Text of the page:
The new design puts the infotainment screen on an upper tier of the dashboard, connecting it with the gauge cluster rather than a collection of physical buttons and knobs below. And in a sporty touch, the Dodge Challenger sports coupe also shares the same T-shaped gear selector with the Durango.
What’s more, while last year’s old 8.4-inch system remains standard, Stellantis’ new 10.1-inch system is now widely available (and it’s included on our test vehicle). We especially liked the ability to customize the screen with different layouts, making great use of the generous space.
And the system supports wireless Apple CarPlay and Android Auto smartphone integration. We also appreciate that the new interior layout holds onto simple buttons and knobs, and materials remain richer than some people would expect from Dodge.
One issue with the big new screen: Dodge didn’t upgrade its backup camera to fit the new screen’s higher resolution, so you get unexpected blurriness in reverse. And the Durango’s foot-operated parking brake is a relic of a decade ago.
Passenger Cargo and Acommodations
We’ve pitched the Durango as an alternative to a full-size SUV. And to some extent, its interior volume allows that. It has three rows of seats, and adults can even squeeze into the third row without too much misery. But the front seats and second-row lack the extra spread-out-and-relax feel of a truly enormous Expedition or Tahoe. It’s comfortable, yes, but not all-out decadence.
What’s more, a two-passenger third-row caps total seating capacity at seven passengers with a second-row bench seat and just six passengers with our test vehicle’s captain’s chairs. And if you’re expecting a truly towering forward view, the Durango might be more mid-size modest — while a small windshield also crimps forward visibility.
For cargo, the Durango compares well with light-duty mid-size crossovers. You get 17.2 cubic feet of cargo space behind the third-row seat, 43.3 cubic feet behind the second row, and 85.1 cubic feet with both rows of rear seats folded down.
(They fold easily, though they don’t create a perfectly flush floor when folded.) That’s about the same as a Toyota Highlander or Nissan Pathfinder crossover and not far behind a Nissan Armada full-size SUV, but it’s significantly less space than you’d get in a Chevrolet Tahoe or Ford Expedition.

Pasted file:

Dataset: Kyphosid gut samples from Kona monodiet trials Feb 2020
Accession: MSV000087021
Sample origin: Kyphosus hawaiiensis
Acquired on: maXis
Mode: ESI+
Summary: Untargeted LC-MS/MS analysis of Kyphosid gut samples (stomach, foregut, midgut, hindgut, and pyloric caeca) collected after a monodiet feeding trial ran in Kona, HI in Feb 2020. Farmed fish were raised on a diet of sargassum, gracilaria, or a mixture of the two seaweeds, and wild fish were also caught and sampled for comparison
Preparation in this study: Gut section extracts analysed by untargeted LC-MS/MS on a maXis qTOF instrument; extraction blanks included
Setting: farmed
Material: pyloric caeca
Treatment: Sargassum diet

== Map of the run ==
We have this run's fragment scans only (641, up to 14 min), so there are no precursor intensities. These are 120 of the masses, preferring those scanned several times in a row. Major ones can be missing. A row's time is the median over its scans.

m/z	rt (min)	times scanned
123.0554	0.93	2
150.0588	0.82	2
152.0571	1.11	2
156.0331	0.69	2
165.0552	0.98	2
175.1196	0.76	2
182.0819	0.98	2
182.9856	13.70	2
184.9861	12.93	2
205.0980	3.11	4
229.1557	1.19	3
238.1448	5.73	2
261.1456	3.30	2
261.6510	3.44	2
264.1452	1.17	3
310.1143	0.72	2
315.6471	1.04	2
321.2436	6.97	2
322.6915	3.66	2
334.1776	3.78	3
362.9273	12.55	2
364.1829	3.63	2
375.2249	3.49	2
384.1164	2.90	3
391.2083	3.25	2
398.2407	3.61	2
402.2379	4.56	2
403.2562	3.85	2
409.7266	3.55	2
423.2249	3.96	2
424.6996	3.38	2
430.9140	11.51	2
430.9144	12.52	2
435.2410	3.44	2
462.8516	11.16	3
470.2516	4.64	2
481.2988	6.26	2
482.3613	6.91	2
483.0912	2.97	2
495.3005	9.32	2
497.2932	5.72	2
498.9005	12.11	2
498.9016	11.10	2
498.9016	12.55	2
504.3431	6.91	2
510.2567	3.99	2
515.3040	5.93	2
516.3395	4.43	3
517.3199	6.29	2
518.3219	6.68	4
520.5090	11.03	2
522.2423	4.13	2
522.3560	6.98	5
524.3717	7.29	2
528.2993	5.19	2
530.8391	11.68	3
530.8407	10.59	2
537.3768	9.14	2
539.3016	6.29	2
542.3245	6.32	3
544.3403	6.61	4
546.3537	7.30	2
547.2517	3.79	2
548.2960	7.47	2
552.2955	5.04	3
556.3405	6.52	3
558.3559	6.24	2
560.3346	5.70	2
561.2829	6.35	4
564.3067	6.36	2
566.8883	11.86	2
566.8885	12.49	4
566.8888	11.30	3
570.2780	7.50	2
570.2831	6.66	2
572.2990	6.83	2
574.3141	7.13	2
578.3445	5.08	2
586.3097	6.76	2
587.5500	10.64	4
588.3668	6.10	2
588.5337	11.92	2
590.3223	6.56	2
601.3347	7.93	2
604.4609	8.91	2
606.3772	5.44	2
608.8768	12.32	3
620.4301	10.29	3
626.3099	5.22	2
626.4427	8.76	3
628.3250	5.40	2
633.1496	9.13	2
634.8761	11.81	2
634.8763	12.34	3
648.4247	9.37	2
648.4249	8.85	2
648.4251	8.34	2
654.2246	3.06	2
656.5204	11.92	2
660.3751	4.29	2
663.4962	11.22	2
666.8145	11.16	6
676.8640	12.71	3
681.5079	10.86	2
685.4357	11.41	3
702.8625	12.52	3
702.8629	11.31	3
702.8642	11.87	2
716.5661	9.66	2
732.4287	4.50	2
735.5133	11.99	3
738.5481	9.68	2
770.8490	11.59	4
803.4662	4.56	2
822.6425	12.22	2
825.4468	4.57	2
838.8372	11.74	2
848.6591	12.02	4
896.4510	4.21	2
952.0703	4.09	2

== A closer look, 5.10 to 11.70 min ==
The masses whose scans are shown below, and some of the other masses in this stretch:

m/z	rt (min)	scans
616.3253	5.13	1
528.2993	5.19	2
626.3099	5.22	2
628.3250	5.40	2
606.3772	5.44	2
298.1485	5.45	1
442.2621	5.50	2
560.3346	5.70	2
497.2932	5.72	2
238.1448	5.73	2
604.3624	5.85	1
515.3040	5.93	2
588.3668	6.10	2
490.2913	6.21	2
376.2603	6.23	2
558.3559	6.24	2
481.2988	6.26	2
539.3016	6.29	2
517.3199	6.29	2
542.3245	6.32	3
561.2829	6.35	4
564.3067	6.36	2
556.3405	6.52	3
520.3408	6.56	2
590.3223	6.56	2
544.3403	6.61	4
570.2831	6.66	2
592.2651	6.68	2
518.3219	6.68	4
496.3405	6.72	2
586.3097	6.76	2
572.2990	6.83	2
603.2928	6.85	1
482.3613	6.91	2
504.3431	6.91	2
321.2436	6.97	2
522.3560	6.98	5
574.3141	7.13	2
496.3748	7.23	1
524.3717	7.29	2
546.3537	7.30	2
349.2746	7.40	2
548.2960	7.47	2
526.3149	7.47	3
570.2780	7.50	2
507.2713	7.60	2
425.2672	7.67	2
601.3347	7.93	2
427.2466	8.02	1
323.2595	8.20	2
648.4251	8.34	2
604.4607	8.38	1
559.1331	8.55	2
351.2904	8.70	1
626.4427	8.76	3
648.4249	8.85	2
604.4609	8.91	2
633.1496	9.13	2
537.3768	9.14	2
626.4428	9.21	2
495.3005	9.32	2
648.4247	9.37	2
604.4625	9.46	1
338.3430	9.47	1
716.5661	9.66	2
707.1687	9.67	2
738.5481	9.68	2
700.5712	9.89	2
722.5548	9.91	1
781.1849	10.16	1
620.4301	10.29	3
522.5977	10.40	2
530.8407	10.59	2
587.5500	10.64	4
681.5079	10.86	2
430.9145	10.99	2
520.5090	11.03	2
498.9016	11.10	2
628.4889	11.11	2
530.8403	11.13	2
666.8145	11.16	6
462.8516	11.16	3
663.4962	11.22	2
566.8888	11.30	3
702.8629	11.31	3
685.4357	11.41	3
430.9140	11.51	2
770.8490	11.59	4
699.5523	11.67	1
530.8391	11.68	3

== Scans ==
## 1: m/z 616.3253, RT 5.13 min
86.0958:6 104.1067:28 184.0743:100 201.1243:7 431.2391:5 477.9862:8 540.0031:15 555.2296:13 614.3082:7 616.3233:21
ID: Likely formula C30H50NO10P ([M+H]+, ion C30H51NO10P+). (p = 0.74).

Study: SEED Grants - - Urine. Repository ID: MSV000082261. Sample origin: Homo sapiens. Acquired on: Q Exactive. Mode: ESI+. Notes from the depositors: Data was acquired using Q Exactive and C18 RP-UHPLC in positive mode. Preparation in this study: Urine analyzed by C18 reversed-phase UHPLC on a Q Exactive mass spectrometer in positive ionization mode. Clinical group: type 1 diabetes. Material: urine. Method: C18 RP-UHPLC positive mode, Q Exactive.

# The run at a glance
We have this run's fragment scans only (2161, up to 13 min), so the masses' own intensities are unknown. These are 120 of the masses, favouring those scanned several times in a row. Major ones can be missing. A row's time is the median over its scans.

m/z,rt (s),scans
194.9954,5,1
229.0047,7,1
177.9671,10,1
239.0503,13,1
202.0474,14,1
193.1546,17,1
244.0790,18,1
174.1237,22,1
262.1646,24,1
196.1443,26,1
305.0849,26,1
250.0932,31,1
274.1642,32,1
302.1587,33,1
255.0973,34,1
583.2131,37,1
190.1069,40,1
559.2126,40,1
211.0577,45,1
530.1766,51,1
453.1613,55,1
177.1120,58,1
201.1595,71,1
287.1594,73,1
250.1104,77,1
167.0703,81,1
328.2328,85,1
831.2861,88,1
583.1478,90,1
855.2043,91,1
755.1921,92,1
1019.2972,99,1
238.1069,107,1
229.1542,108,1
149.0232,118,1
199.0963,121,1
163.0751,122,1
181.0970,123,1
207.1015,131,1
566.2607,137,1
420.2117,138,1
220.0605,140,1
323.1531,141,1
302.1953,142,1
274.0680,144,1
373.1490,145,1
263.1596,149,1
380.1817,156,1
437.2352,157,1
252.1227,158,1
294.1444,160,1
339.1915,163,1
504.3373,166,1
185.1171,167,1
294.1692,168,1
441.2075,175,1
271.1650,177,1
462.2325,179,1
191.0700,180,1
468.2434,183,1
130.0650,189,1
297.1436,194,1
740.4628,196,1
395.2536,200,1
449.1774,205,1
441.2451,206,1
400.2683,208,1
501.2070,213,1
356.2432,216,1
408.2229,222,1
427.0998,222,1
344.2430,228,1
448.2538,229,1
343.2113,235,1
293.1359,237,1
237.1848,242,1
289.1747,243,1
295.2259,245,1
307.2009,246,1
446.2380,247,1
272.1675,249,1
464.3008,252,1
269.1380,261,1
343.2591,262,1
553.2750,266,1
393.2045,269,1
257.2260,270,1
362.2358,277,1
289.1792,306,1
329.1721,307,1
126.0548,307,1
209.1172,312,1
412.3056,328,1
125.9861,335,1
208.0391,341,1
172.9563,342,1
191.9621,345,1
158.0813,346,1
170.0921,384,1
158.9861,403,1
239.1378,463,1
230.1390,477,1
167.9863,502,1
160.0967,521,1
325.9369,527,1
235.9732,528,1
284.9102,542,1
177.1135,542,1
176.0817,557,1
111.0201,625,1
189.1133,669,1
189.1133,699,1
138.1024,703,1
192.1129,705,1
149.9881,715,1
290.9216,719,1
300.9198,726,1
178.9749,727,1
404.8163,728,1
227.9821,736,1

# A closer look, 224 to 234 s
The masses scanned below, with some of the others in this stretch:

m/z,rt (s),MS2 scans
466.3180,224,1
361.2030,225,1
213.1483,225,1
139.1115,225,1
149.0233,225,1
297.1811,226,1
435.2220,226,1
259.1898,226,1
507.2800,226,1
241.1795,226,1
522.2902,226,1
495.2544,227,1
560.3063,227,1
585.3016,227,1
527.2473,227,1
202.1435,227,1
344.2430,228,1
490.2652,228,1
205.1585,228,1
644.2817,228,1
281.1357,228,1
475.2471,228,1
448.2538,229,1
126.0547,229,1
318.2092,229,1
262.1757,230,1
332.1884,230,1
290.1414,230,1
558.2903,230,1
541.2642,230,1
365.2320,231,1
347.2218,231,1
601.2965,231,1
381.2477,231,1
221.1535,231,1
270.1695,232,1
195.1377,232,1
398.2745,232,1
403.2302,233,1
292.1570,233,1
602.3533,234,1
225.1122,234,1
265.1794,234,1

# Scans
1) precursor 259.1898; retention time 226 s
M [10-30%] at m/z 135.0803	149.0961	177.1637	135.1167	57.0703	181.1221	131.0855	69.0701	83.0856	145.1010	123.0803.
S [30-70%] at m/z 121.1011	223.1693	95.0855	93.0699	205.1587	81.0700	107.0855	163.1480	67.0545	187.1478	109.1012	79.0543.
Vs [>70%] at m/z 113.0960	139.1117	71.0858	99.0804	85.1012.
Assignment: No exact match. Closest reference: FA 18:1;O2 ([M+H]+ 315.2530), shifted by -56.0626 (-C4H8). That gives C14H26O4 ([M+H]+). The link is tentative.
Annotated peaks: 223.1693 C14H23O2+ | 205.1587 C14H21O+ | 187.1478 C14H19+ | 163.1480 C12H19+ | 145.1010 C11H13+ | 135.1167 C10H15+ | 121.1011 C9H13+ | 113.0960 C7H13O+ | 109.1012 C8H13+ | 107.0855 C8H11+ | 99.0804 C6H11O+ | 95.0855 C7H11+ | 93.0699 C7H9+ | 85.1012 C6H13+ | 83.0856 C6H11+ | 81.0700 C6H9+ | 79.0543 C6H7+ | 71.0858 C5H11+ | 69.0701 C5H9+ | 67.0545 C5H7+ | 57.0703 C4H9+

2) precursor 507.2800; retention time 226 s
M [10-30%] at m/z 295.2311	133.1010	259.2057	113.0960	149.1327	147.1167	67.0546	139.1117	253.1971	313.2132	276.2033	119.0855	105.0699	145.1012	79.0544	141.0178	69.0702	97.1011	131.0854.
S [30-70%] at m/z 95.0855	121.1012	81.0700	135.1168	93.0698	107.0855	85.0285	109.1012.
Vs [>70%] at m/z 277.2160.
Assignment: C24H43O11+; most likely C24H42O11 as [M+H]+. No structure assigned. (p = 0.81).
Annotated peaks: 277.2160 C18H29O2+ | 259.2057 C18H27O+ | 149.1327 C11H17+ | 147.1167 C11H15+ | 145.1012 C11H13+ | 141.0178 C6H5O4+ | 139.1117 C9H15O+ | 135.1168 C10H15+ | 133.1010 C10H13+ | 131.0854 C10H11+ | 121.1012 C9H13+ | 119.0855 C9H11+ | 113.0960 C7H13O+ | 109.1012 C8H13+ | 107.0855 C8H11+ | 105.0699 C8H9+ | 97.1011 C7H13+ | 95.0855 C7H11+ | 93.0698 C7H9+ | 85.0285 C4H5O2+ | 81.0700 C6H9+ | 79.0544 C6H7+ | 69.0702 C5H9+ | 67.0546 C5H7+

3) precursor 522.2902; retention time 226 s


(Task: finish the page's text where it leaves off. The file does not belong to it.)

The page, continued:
|Headroom (front)||39.9 in|
|Headroom (rear)||39.8 in|
|Legroom (front)||40.3 in|
|Legroom (rear)||38.6 in|
|Shoulder room (front)||58.8 in|
|Shoulder room (rear)||57.7 in|
|Cargo Room||17.2 cu-ft|
2022 Dodge Durango Pricing And Availibility
The 2022 Dodge Durango starts at $37,760 for the base SXT model (plus a $1,595 destination charge). That’s a few thousand dollars higher than most three-row crossovers, which also have advanced safety features as standard. The next-up GT starts at $40,755 with a few more features, dressier styling, and a longer list of options. And the luxuriously equipped Citadel starts at $51,960.
The 5.7-liter V-8 appears on the R/T like our test vehicle at $50,560; standard features at this price include leather upholstery, heated front, and second-row seats, a heated steering wheel, the 10.1-inch infotainment screen with GPS navigation, and a wireless smartphone charger. It’s easy to swell this price tag if you’re not careful with options (our R/T test vehicle was a whopping $67,142), but a V-8 and leather will cost you much more than $50,000 on other SUVs.
You can also get the 5.7-liter on the Citadel starting at $55,190, so you can get the biggest engine without the firmer suspension. The similarly equipped SRT 392 model brings the 6.4-liter V-8 for $69,355; that’s no bargain for a mid-size Dodge, but this is a magnificently engineered SUV that combines power, poise, and three usefully roomy rows of seats.
Another Durango struggle is with safety. It earned a low Marginal score — the second-lowest of four ratings — in the Insurance Institute for Highway Safety’s (IIHS) small-overlap offset frontal crash test. That’s a tough test that the organization introduced only after the Durango hit the market, but nearly all cars sold today to manage the top score of Good.
The Durango also earned a mediocre rating of four out of five stars from the National Highway Traffic Safety Administration (NHTSA). And while you can get the Durango with modern driver aids like automatic emergency braking, lane-keeping assistance, and adaptive cruise control, the only advanced safety feature to come standard is a blind-spot monitor. The others are extra-cost options until you get up to pricey top-of-the-line trim levels.
This shift toward crossovers left the Durango with few direct competitors. It doesn’t have the living-room-on-wheels feel of a Tahoe or Expedition, nor does it have the extra-smooth on-road polish of a Honda Pilot or Hyundai Palisade. But it’s alone a niche that we think has enormous potential for buyers who notice it: A bargain-priced towing machine.
The Durango has its warts. Crash safety and fuel economy could be better, more safety features could be standard, and the parking brake could operate at the push of a button. But considering that the Durango is a dozen years old, it’s remarkably competitive.
Considering that it can tow like a full-size SUV without a full-sizer’s extra cost and bulk, it still has great appeal. Even if you don’t need to tow, you can appreciate its brash styling, luxuriously finished interior, three-row seating, steady handling, and authoritative V8 power.
If you’re looking for more competence than character, there are many excellent mild-mannered crossovers to choose from. But when you want or need something different, the Durango still has what it takes to be a compelling option.